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Culinary Glossary

Glossary of terms used in my posts and recipes, plus some that are just good to know.

A
Andouille
(aan-DOO-ee, ahn-DWEE, ohn-doo-yuh) – A spicy, smoked sausage of French origin made of pork chitterlings and tripe. It’s used often in Cajun cooking, especially in dishes such as jambalaya and gumbo.
B
Bouillon Cube
(bool-yahn) – Dehydrated stock or broth formed into a small cube. It usually contains dehydrated meat stock, vegetables, salt, spices, and MSG among other things. There are also vegetarian varieties.
C
Chop
To cut into small, uneven pieces.
Cube
To cut into cubes.
D
Dice
To cut into uniform pieces or cubes approximately 1/16 inch to 1/2 inch in size.
H
Holy Trinity
A term used in Cajun and Creole cuisine to refer to a base of celery, bell peppers, and onions used in gumbo, jambalaya, and other dishes.
M
Mince
To cut or chop into very fine, uneven pieces approximately 1/16 inch or smaller.
Mise en Place
(MEEZ ahn Plahs) – A French term referring to having everything in place before beginning to cook as a way to avoid chaos in the kitchen. All ingredients for a dish are made ready. Vegetables and fruits are peeled and cut. Ingredients are measured and prepared. Cookware, mixing bowls, etc. are in place and ready to use.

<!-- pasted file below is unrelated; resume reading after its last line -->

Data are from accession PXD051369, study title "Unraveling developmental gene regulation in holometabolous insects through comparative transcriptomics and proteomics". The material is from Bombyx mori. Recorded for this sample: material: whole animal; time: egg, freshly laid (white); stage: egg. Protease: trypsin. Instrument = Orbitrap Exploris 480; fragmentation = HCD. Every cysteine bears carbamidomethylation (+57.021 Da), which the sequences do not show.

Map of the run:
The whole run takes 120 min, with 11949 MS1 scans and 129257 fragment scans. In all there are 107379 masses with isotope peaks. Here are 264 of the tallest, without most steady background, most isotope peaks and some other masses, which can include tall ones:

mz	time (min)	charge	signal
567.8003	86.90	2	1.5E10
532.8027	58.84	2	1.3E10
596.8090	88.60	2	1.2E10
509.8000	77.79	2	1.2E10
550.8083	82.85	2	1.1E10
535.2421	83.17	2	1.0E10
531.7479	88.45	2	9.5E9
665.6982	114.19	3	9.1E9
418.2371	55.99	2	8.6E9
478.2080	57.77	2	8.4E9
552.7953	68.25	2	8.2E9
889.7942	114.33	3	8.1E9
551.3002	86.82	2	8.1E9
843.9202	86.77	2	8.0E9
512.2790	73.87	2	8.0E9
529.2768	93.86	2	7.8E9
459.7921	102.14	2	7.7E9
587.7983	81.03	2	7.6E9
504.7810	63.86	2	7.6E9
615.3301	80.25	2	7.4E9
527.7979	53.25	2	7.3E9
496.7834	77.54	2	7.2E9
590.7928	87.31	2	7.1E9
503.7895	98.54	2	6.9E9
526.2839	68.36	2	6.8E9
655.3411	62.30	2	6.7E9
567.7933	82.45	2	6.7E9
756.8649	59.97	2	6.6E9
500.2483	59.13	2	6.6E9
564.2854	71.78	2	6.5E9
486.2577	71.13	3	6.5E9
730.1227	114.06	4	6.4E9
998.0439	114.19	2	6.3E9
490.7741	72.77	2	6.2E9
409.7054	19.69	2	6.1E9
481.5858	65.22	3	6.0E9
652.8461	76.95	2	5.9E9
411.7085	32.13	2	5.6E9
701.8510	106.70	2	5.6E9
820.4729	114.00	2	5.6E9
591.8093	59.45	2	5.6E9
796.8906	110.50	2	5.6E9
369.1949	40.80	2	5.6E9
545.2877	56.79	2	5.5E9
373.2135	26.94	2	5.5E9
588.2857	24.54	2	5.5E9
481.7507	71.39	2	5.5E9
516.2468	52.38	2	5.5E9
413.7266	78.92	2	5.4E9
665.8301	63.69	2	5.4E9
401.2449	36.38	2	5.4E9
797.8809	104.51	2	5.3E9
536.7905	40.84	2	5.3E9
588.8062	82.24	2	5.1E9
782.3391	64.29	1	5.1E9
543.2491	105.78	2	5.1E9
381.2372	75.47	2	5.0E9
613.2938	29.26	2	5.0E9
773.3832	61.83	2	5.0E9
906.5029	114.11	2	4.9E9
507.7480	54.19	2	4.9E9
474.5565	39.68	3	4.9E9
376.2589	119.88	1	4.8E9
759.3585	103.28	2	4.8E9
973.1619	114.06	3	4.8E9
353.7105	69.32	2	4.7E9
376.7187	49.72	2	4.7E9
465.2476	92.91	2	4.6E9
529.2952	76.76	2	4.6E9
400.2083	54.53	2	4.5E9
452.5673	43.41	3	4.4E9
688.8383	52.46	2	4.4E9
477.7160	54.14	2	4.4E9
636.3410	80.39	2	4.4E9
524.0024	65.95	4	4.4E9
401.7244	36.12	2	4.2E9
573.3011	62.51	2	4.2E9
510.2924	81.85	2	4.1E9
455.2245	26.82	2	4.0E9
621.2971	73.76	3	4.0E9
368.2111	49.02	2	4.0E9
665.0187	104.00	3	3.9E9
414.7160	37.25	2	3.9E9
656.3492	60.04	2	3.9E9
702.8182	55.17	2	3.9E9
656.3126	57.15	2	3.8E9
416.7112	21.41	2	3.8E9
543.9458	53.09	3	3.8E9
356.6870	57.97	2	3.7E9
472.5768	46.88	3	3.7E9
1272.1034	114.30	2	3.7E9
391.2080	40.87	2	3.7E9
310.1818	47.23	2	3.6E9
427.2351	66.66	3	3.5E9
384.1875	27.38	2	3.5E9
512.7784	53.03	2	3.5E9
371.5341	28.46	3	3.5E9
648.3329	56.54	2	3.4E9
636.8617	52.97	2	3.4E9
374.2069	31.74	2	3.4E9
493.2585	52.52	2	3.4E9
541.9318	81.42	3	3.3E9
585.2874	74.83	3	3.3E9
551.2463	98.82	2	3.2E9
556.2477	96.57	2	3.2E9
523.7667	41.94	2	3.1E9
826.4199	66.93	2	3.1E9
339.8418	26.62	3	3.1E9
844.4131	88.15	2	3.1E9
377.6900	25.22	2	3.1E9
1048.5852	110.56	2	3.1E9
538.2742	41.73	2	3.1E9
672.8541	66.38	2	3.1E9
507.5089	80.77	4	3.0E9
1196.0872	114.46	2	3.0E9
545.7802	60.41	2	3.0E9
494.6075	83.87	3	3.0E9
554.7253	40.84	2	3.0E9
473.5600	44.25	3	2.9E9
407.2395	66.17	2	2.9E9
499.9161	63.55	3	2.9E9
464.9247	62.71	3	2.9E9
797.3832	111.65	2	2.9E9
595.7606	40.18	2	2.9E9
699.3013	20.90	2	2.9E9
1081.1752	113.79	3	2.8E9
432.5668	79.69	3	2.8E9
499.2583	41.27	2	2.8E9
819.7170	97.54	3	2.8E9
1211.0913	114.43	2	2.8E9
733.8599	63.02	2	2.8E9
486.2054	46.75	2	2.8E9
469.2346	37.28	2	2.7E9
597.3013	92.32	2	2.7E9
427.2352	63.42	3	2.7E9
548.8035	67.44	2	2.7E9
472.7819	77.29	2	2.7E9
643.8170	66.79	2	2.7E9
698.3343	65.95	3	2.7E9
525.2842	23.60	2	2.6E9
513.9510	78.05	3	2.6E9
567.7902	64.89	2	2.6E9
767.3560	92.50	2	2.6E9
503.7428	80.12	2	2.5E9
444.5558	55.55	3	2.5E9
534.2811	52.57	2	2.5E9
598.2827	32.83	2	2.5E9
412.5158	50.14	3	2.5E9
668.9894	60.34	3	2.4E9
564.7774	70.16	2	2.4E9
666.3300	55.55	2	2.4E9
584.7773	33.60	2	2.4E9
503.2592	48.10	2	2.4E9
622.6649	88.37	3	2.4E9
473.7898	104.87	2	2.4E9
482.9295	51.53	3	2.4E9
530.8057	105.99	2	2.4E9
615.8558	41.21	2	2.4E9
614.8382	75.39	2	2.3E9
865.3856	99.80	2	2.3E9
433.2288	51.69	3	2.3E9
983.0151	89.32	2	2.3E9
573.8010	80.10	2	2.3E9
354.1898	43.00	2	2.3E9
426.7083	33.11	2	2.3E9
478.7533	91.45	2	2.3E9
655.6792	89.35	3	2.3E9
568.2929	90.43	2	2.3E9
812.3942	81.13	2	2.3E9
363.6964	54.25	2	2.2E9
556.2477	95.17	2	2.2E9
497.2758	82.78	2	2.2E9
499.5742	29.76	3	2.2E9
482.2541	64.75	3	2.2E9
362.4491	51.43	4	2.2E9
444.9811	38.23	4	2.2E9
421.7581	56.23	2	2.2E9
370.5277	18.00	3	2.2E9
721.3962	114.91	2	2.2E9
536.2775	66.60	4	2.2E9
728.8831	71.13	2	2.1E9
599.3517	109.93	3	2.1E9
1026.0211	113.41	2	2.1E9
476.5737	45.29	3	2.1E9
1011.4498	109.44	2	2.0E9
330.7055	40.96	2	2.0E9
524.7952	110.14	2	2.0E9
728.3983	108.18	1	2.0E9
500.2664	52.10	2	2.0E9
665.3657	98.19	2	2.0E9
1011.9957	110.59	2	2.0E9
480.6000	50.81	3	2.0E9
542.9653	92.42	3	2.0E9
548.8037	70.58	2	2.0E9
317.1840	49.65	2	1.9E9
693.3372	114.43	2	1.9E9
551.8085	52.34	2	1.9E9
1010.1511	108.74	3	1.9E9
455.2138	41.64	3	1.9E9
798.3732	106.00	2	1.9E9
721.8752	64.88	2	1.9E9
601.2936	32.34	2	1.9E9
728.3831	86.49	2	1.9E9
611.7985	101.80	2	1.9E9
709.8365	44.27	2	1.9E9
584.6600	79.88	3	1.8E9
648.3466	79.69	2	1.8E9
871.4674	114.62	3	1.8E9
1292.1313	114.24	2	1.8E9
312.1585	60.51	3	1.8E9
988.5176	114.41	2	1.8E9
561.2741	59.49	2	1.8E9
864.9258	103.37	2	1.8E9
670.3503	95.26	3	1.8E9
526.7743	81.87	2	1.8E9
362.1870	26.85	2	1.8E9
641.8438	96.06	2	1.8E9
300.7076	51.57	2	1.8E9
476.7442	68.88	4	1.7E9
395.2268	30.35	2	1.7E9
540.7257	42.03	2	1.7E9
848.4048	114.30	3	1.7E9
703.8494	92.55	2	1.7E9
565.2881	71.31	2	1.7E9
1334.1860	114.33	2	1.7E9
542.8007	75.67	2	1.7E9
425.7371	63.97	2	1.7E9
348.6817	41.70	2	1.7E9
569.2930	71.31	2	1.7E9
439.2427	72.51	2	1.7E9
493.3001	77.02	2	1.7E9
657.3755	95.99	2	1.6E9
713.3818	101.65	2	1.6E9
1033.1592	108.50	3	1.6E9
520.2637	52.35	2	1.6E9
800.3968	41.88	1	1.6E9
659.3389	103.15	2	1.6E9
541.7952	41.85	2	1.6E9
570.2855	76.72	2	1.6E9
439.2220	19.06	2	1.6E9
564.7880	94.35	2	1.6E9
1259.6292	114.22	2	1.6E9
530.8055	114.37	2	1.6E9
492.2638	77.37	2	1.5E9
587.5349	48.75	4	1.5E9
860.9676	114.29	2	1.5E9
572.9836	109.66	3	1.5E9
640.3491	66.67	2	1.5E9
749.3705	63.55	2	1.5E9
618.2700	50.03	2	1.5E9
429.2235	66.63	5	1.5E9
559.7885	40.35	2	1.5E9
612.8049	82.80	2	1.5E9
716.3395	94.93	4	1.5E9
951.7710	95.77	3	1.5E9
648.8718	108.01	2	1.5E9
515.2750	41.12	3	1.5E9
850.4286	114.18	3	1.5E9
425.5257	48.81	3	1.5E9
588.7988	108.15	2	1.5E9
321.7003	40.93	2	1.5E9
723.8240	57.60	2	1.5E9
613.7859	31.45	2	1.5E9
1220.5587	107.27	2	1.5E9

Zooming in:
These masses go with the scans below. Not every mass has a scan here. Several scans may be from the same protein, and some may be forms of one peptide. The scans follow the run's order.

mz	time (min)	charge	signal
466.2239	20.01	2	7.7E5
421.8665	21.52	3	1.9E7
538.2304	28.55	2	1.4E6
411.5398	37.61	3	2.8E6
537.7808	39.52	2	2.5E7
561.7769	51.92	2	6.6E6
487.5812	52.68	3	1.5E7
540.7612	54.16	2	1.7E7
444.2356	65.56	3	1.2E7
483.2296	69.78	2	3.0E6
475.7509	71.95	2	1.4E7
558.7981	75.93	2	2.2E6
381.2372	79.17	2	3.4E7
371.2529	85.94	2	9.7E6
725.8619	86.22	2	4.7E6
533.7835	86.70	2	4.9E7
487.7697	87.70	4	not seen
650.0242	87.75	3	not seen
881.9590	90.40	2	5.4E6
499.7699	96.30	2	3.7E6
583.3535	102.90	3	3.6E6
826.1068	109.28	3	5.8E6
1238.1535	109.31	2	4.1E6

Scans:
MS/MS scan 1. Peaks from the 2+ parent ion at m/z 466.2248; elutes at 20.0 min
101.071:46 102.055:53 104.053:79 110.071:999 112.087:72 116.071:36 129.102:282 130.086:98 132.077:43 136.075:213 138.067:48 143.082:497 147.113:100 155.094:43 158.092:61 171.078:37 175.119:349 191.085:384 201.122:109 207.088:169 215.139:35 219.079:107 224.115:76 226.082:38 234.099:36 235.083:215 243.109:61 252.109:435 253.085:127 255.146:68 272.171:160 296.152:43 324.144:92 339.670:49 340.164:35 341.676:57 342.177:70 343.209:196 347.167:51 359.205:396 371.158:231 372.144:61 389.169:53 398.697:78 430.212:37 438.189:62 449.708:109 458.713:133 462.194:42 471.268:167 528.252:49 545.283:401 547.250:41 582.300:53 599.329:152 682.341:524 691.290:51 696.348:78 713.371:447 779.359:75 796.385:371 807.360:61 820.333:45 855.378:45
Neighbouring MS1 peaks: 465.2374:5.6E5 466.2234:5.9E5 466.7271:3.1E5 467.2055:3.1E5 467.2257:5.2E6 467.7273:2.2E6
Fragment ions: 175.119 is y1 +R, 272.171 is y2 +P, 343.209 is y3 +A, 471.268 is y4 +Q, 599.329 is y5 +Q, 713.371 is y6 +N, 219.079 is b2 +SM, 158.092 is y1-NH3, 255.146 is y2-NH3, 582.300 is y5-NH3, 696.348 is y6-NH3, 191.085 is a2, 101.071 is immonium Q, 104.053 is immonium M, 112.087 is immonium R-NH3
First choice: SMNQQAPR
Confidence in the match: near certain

Molcajete
(mohl-kah-HEH-teh) A pre-Hispanic type of mortar and pestle in use for, at least, a thousand years. It is made of basalt and found, historically, in Mesoamerica amongst the Aztec and Mayan cultures. It is still in use today and is commonly used to grind spices and make salsas.
P
Pope
A term used in Cajun and Creole cuisine referring to garlic when added to the “holy trinity” base of celery, bell peppers, and onions.
R
Roux
(roo) – A mixture of flour and fat used as a base for sauces. Typically, the mixture consists of equal weights of flour and fat. The fat is melted and the flour is added to it. It is then cooked and stirred until it reaches the desired color for the gravy or sauce to be prepared. The color can be anywhere from blonde to dark chocolate, depending on the requirements of the dish. Once the color is achieved, other ingredients for the sauce, such as stock, flavorings, and spices, are added to it.
S
SOS
An acronym for “Shit on a Shingle.” A colloquial term, reportedly coined by US servicemen during World War II to describe chipped beef gravy on toast. Today, it is also used to describe ground or chipped beef gravy on biscuits, even though biscuits are not very shingle-like. While it may sound like a derogatory term, SOS is generally well-loved by service members and civilians alike. It is considered a comfort food and for many veterans it brings back good memories of their military service. It is commonly served with eggs and grits for breakfast. Although, it can be served at any meal.